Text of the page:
Despite off-centre media focus and issues like race topping the employment equity agenda in business, gender equality continues to gain traction in the market and demands attention.
This is according to Nicol Myburgh, Head of Human Resources at CRS Technologies, a leading provider of HR and HCM solutions and services, who adds that the Employment Equity Act is beginning to make a significant difference.
“Although the Employment Equity Act was gazetted in 1998, it is only been gaining traction recently on the gender front with the large focus on gender issues in recent years. The purpose of the Act is to achieve equity in the workplace by promoting equal opportunity and fair treatment in employment through elimination of unfair discrimination and implementing affirmative action measures. However, the major focus and media attention has mostly been on race and not gender,” says Myburgh.
The CRS Technologies executive explains that statistically, South Africa has some work to do to fully implement the principles and objectives of this legislation.
Myburgh refers to data sourced from the World Economic Forum which ranks the country in 17th position out of 136 nations in terms of gender equality.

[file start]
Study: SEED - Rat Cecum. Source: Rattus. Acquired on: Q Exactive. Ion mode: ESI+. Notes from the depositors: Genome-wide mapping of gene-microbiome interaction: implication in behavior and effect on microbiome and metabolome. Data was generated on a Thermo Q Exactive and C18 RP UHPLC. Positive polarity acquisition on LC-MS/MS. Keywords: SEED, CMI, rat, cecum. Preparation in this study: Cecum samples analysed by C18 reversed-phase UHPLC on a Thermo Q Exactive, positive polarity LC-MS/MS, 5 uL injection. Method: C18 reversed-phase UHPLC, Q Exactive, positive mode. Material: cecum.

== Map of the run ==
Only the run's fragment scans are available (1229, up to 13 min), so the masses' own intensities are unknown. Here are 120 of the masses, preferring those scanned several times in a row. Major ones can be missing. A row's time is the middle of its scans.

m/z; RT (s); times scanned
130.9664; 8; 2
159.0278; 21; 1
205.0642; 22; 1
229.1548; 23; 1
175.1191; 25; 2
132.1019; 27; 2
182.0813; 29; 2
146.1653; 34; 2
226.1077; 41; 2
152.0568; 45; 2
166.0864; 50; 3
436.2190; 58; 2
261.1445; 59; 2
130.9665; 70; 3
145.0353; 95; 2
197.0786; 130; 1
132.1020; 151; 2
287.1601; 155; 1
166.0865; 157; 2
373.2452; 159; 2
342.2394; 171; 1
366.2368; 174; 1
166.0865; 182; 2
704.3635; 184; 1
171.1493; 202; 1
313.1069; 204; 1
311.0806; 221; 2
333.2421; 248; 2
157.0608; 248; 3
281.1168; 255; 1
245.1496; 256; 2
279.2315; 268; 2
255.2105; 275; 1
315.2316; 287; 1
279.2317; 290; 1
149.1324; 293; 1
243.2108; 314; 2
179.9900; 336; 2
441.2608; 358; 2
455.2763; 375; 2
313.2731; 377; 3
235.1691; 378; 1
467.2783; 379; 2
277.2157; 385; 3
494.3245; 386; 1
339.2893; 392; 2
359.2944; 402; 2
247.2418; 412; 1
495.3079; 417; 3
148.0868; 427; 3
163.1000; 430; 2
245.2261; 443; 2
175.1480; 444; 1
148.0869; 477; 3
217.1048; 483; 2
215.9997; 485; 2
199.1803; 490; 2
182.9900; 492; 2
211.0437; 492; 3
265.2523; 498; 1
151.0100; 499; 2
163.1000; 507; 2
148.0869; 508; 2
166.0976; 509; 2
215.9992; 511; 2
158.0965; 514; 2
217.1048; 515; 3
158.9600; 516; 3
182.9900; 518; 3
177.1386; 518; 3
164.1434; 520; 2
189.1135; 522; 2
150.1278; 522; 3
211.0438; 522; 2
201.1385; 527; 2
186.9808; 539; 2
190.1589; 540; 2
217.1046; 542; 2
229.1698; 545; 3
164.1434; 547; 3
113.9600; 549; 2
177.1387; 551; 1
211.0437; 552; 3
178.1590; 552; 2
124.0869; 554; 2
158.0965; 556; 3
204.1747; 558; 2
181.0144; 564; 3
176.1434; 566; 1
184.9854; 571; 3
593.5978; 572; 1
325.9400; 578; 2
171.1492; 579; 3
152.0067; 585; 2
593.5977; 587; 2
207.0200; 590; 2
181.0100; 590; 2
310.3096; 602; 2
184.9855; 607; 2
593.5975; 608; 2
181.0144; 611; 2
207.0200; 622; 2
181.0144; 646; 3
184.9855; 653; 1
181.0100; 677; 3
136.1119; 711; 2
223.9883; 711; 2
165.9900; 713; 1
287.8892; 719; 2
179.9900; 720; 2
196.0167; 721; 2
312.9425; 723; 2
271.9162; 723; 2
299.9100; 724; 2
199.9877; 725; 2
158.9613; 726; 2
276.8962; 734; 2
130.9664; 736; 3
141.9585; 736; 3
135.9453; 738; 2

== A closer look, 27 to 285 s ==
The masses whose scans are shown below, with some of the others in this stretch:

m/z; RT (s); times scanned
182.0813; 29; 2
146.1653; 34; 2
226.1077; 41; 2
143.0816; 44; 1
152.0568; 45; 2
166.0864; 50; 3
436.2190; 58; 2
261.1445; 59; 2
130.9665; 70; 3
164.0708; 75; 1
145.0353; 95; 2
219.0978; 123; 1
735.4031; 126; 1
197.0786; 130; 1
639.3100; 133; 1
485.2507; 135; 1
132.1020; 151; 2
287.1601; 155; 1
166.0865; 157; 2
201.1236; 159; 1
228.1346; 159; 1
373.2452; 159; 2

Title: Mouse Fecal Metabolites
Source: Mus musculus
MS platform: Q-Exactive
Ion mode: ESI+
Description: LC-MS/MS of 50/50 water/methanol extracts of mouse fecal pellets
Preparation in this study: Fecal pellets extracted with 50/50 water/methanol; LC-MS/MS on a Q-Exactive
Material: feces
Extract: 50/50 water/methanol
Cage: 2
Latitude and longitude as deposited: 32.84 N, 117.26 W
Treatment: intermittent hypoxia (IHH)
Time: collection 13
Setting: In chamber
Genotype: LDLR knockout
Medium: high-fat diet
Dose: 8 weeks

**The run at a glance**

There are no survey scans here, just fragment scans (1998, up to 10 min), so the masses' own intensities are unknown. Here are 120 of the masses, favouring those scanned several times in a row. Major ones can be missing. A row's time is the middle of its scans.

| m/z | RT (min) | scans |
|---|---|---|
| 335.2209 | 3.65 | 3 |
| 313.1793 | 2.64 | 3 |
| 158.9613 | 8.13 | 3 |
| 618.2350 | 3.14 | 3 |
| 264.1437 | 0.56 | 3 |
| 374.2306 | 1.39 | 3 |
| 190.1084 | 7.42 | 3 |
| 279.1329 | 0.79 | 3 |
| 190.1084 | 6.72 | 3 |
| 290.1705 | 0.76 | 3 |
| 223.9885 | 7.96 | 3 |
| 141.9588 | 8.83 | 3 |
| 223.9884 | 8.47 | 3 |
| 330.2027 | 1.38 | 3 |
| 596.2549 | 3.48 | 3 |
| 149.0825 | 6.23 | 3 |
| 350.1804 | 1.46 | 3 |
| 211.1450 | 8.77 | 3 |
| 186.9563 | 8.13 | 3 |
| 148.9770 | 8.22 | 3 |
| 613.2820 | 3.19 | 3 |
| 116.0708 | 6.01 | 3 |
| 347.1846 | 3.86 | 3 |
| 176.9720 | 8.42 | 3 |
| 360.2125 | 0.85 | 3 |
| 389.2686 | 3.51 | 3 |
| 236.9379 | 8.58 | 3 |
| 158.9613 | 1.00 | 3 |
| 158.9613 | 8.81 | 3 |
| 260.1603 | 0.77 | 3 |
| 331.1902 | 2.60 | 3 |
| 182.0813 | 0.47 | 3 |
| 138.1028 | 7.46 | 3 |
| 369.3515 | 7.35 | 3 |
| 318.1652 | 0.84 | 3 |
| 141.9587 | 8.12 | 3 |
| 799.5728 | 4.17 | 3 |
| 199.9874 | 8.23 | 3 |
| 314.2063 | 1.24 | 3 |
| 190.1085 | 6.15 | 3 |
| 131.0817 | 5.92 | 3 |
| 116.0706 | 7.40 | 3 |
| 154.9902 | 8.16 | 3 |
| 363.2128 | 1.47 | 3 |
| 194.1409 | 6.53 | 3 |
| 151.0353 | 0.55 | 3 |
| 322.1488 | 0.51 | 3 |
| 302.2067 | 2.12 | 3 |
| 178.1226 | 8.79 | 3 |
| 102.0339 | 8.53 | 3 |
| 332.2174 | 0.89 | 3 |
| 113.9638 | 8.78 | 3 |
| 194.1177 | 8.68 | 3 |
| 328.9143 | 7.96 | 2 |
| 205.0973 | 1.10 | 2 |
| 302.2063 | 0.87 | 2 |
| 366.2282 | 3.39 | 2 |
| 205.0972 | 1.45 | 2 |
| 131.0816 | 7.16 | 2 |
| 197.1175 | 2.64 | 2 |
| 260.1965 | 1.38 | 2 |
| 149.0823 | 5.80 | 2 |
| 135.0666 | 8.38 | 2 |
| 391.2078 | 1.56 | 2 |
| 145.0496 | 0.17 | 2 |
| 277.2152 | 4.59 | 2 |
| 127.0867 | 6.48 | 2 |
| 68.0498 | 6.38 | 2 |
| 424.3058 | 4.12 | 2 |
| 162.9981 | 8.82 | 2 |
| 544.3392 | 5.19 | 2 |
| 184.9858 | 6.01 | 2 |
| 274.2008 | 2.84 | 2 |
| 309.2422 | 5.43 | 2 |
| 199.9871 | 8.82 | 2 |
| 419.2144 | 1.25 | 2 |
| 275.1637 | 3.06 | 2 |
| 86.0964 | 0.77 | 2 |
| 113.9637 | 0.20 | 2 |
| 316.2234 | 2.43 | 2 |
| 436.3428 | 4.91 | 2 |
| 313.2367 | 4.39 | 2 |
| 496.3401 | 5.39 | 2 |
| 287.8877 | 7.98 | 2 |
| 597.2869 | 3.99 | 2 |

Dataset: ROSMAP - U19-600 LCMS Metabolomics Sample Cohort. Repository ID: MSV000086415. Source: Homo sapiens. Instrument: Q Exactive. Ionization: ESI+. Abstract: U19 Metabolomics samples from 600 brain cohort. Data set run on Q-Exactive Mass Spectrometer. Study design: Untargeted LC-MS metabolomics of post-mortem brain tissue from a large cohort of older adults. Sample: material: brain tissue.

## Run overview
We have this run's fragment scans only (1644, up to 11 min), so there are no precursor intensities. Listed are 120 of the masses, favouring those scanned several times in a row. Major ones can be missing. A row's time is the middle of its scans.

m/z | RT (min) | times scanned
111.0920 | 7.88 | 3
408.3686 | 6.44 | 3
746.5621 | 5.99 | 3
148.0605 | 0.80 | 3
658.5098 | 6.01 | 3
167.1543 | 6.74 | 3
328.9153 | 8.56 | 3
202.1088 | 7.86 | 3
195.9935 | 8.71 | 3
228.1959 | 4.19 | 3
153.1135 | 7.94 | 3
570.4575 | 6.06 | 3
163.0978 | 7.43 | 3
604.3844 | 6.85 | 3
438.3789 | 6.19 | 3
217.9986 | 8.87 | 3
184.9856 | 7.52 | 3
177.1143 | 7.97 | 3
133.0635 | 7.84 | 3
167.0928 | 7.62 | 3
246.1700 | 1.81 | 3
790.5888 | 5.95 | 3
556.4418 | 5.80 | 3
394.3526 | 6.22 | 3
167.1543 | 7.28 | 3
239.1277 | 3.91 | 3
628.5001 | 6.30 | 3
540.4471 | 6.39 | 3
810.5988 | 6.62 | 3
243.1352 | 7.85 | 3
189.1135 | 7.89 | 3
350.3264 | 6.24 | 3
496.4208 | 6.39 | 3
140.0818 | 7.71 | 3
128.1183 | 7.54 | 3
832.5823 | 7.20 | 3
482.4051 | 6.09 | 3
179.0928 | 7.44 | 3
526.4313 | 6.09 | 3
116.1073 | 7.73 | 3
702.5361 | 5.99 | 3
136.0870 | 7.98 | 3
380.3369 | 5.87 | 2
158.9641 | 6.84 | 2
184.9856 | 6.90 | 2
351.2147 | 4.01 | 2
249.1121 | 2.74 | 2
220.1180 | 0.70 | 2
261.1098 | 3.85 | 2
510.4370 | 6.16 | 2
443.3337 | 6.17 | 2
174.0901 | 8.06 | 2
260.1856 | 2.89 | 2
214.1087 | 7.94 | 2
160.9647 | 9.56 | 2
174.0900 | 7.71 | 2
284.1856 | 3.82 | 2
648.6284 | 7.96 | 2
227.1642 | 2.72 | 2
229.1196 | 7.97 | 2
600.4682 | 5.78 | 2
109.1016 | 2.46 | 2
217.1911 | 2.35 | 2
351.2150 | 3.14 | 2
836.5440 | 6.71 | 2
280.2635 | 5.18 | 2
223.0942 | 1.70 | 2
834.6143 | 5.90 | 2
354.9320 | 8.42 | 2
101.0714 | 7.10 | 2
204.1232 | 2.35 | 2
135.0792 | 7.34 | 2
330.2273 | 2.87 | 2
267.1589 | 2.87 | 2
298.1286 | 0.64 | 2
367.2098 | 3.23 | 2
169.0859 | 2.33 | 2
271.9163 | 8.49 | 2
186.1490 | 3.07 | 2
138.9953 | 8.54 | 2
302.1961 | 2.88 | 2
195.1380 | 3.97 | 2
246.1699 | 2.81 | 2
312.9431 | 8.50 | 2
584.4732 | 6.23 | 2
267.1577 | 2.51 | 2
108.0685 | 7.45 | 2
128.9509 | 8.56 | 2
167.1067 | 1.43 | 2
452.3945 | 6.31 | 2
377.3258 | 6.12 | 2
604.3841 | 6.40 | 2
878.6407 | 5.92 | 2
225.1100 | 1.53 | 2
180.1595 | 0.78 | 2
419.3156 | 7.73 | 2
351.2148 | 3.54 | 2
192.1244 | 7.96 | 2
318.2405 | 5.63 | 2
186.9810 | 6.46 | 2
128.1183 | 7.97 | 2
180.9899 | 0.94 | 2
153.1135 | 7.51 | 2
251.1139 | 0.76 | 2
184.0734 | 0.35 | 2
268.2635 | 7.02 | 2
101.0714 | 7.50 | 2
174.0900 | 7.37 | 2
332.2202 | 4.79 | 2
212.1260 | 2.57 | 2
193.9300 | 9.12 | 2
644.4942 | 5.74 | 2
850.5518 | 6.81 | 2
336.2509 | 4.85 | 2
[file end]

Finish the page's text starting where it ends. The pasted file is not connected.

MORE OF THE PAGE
He adds that the South African gender pay gap is estimated, on average, to be between15% to 17%.
“This implies that a South African woman would need to work two months more than a man to earn the equivalent salary that he would earn in a year,” adds Myburgh.
While the Employment Equity Act seeks to enforce the principle of equal pay for equal value, the burden now rests with HR management practitioners to uncover potential cases of pay inequity and effectively address these.
This has become even more relevant and necessary given the prevalence of female senior management across many industries.
Myburgh says that while it is true that more women are securing top management positions today than ever before, this does vary from company to company – and many of the larger organisations actively work towards correcting this gender gap.
“The problem lies with small-to-medium enterprises, I have found that with many smaller organisations the perception of ‘this is a man’s job’ still exists. However, the pressure exerted from their clients to obtain a certain BBBEE level has helped correct this. Although it hasn’t changed their perception, it has, at least changed their approach,” he says.
From a CRS Technologies perspective, the key message to the market is that the gender gap is not just an equity issue, it is, in many cases, hindering employers from obtaining top, sought-after skills because of their own perceptions regarding gender.